The obesity epidemic is a phenomenon that most of us are aware and we are fed horrifying predictions through the media. However, recently published number do paint a shocking picture … 25% of adults are obese in Britain — that is 12 million people — that number in the 1970’s was less than 3%. If the UK population carries on at its current rate, the proportion will grow to 1 in 3 people by 2030 and more than half by 2050. What is causing this belt-busting rise in obesity?
A new study from the Bulletin of the World Health Organisation has shown that the obesity rate has increased as food has become more easily available and calorific. The UK’s obesity epidemic is being rising by the sheer abundance of food, after researchers found that there are around 50% more calories available to each person than needed.
Every person in Britain has 3,428 calories available to them each day, 70% more than the amount needed by women, and 37% more than men’s recommended daily intake. This amount has risen by 212 calories since 1993.
The individual calorie counts of countries are worked out by monitoring food production, exports and imports.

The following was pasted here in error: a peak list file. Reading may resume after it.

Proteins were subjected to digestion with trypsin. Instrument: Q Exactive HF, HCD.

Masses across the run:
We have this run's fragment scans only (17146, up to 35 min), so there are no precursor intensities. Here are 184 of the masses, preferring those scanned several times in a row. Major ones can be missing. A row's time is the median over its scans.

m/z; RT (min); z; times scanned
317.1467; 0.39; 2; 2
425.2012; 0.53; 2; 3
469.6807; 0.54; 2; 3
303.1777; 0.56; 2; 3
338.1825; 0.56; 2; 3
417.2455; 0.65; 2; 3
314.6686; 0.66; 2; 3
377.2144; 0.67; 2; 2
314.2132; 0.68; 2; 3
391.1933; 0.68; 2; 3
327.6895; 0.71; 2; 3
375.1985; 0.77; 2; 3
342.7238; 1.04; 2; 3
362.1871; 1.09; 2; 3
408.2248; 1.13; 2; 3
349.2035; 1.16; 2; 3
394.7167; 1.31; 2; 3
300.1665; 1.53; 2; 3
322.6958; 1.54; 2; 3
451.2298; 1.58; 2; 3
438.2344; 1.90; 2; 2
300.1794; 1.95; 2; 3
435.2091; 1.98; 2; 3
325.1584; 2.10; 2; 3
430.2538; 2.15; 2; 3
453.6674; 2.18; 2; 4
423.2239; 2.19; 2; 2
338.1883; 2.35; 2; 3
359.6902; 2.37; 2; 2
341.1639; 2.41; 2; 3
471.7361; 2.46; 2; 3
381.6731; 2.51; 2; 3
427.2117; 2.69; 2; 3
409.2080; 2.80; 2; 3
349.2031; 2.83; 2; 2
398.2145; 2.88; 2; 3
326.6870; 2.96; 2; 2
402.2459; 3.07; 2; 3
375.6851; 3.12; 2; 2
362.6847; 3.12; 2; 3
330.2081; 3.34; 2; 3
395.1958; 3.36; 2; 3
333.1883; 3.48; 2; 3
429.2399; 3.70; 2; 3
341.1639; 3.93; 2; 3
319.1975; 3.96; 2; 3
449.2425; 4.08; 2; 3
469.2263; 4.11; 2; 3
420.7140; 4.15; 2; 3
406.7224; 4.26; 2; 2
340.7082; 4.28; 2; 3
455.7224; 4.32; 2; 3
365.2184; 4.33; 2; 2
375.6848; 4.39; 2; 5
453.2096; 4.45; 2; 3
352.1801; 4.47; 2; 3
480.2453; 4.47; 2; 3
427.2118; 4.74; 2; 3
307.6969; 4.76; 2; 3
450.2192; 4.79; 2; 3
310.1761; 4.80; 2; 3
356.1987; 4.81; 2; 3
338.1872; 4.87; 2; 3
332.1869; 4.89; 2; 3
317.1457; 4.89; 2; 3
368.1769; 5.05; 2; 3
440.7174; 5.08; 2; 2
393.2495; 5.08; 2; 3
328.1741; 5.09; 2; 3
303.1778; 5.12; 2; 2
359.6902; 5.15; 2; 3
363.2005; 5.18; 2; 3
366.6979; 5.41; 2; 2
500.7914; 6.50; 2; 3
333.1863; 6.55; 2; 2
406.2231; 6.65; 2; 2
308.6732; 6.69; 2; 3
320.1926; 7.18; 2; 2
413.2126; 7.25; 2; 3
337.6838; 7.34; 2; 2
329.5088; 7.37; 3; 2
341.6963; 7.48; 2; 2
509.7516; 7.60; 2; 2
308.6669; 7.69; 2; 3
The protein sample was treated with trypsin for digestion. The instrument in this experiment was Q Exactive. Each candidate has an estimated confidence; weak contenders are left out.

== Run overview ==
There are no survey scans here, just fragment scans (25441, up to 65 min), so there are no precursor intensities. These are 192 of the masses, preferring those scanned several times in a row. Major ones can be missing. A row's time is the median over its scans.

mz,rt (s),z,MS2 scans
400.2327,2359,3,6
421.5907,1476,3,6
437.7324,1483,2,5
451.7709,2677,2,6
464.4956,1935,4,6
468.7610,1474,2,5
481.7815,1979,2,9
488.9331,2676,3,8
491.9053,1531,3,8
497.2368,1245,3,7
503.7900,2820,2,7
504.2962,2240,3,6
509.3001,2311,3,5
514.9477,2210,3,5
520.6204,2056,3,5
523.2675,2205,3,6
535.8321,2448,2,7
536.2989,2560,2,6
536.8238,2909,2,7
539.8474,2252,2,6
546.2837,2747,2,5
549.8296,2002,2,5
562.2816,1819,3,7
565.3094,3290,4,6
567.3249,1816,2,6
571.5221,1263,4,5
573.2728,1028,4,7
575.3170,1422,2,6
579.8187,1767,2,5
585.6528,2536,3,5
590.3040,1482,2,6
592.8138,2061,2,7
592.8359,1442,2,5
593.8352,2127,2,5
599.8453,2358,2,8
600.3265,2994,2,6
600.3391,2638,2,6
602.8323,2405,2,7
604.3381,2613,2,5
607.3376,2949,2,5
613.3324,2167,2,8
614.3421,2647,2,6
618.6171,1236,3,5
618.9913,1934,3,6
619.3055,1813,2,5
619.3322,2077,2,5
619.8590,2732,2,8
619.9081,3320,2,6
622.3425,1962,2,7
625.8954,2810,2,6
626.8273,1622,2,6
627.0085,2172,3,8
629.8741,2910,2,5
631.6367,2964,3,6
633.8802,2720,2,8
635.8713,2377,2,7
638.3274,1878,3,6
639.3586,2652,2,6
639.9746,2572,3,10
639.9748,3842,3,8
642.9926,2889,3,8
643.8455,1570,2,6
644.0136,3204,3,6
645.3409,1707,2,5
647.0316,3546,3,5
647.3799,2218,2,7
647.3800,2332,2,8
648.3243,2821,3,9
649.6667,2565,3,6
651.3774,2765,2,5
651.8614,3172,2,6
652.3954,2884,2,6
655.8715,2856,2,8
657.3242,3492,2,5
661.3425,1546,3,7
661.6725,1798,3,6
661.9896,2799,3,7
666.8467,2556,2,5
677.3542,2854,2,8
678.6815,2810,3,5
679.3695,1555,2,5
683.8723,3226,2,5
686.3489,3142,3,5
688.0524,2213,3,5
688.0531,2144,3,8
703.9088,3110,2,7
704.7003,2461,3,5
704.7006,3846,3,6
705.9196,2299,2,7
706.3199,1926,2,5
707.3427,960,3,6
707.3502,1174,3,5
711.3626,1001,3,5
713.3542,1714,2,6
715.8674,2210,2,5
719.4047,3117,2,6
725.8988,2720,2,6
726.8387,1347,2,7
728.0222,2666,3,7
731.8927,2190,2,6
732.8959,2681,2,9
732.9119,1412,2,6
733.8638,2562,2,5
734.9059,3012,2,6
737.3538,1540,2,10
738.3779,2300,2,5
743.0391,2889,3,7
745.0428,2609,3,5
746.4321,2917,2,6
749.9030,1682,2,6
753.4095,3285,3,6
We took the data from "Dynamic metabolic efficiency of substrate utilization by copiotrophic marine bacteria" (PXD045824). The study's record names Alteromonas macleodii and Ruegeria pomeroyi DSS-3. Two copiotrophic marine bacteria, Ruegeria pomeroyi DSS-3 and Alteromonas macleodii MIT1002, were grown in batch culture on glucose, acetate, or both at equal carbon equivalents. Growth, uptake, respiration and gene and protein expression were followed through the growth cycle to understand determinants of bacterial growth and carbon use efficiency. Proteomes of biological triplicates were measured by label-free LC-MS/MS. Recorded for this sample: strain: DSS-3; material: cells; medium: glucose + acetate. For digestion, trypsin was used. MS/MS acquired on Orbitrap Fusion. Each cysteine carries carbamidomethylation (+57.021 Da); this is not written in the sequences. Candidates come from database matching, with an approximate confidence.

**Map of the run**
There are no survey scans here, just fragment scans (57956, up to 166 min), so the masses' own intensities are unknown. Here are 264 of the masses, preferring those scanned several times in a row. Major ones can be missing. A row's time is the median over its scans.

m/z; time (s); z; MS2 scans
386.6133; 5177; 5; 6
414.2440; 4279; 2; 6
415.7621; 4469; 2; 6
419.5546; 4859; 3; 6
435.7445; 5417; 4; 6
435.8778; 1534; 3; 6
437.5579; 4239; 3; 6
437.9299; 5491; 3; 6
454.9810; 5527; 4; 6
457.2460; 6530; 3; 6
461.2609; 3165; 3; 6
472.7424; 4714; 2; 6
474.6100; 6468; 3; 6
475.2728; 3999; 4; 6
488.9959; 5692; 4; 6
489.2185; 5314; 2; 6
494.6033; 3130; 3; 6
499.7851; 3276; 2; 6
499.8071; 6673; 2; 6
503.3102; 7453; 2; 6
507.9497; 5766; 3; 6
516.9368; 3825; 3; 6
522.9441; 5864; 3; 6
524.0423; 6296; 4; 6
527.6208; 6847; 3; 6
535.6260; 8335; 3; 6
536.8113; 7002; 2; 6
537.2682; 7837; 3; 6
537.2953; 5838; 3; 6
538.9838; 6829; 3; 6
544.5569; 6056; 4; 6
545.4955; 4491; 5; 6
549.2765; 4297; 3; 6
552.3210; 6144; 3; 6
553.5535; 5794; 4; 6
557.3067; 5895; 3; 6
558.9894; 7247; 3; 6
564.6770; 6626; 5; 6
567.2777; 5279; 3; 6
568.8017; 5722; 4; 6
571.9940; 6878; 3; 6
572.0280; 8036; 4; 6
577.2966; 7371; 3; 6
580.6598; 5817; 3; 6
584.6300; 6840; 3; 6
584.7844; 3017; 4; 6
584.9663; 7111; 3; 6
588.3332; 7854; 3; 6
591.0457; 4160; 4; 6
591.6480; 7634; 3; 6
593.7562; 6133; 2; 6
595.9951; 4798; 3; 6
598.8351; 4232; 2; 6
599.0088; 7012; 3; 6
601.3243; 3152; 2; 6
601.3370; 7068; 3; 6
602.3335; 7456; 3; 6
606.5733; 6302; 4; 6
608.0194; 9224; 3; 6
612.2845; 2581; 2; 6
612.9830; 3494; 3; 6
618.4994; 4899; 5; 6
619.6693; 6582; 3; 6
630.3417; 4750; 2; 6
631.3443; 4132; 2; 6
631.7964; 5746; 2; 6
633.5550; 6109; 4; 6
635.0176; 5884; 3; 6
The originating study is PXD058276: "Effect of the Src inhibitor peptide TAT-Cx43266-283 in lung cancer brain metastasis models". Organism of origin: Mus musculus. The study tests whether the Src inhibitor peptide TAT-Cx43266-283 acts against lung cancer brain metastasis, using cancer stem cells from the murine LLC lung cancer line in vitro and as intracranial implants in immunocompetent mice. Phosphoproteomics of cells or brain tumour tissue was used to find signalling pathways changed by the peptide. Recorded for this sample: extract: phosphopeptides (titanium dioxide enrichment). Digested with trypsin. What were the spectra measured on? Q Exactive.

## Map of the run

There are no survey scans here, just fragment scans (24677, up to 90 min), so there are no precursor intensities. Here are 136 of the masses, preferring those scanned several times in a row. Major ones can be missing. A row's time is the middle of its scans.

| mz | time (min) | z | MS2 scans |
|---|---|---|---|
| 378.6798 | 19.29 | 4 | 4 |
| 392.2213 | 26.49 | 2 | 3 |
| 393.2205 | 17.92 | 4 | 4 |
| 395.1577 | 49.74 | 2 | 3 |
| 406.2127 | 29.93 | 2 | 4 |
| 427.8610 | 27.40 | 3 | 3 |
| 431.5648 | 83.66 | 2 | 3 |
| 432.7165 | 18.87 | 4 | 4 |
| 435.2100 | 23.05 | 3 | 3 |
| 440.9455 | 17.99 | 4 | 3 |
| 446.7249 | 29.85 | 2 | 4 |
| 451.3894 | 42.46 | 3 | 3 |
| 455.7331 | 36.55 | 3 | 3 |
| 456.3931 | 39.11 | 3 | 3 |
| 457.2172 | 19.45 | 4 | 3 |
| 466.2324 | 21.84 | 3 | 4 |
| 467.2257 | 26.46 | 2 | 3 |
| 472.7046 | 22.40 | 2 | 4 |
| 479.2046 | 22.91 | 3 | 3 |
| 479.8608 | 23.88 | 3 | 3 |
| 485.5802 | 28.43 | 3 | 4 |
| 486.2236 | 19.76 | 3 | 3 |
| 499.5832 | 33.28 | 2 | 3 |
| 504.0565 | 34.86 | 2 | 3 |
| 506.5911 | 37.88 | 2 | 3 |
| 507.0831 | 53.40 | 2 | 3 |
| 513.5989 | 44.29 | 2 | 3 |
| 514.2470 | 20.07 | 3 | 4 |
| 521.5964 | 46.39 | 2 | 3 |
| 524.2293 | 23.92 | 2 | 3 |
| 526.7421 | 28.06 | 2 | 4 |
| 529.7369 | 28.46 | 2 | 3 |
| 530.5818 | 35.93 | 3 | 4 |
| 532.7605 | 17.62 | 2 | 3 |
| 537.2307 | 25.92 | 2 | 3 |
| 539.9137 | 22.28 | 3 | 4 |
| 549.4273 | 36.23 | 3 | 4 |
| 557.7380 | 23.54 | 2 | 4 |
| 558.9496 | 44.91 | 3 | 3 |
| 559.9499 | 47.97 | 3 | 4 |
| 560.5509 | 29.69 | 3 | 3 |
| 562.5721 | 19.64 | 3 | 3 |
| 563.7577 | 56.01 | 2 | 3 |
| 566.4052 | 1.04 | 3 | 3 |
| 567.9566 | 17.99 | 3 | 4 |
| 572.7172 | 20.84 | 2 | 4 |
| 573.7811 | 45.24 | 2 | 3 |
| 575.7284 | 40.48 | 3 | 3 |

They found that the increases were far in excess of what was required to explain the weight gain experienced by each country, suggesting that food waste had also increased substantially.
Researchers say the study shows that governments must implement policies to make food healthier. They’ve also called for a restriction of the marketing of unhealthy foods to children, front-of-pack supplementary nutrition labelling, food pricing strategies, and improving the nutritional quality of foods in schools and public sector settings.
Weight gain is a risk factor for many health problems, including diabetes, heart disease, high blood pressure, arthritis, stroke, stress, anxiety, depression and some cancers. Obesity and diabetes already costs the UK over £5billion every year which is likely to rise to £50 billion in the next 36 years.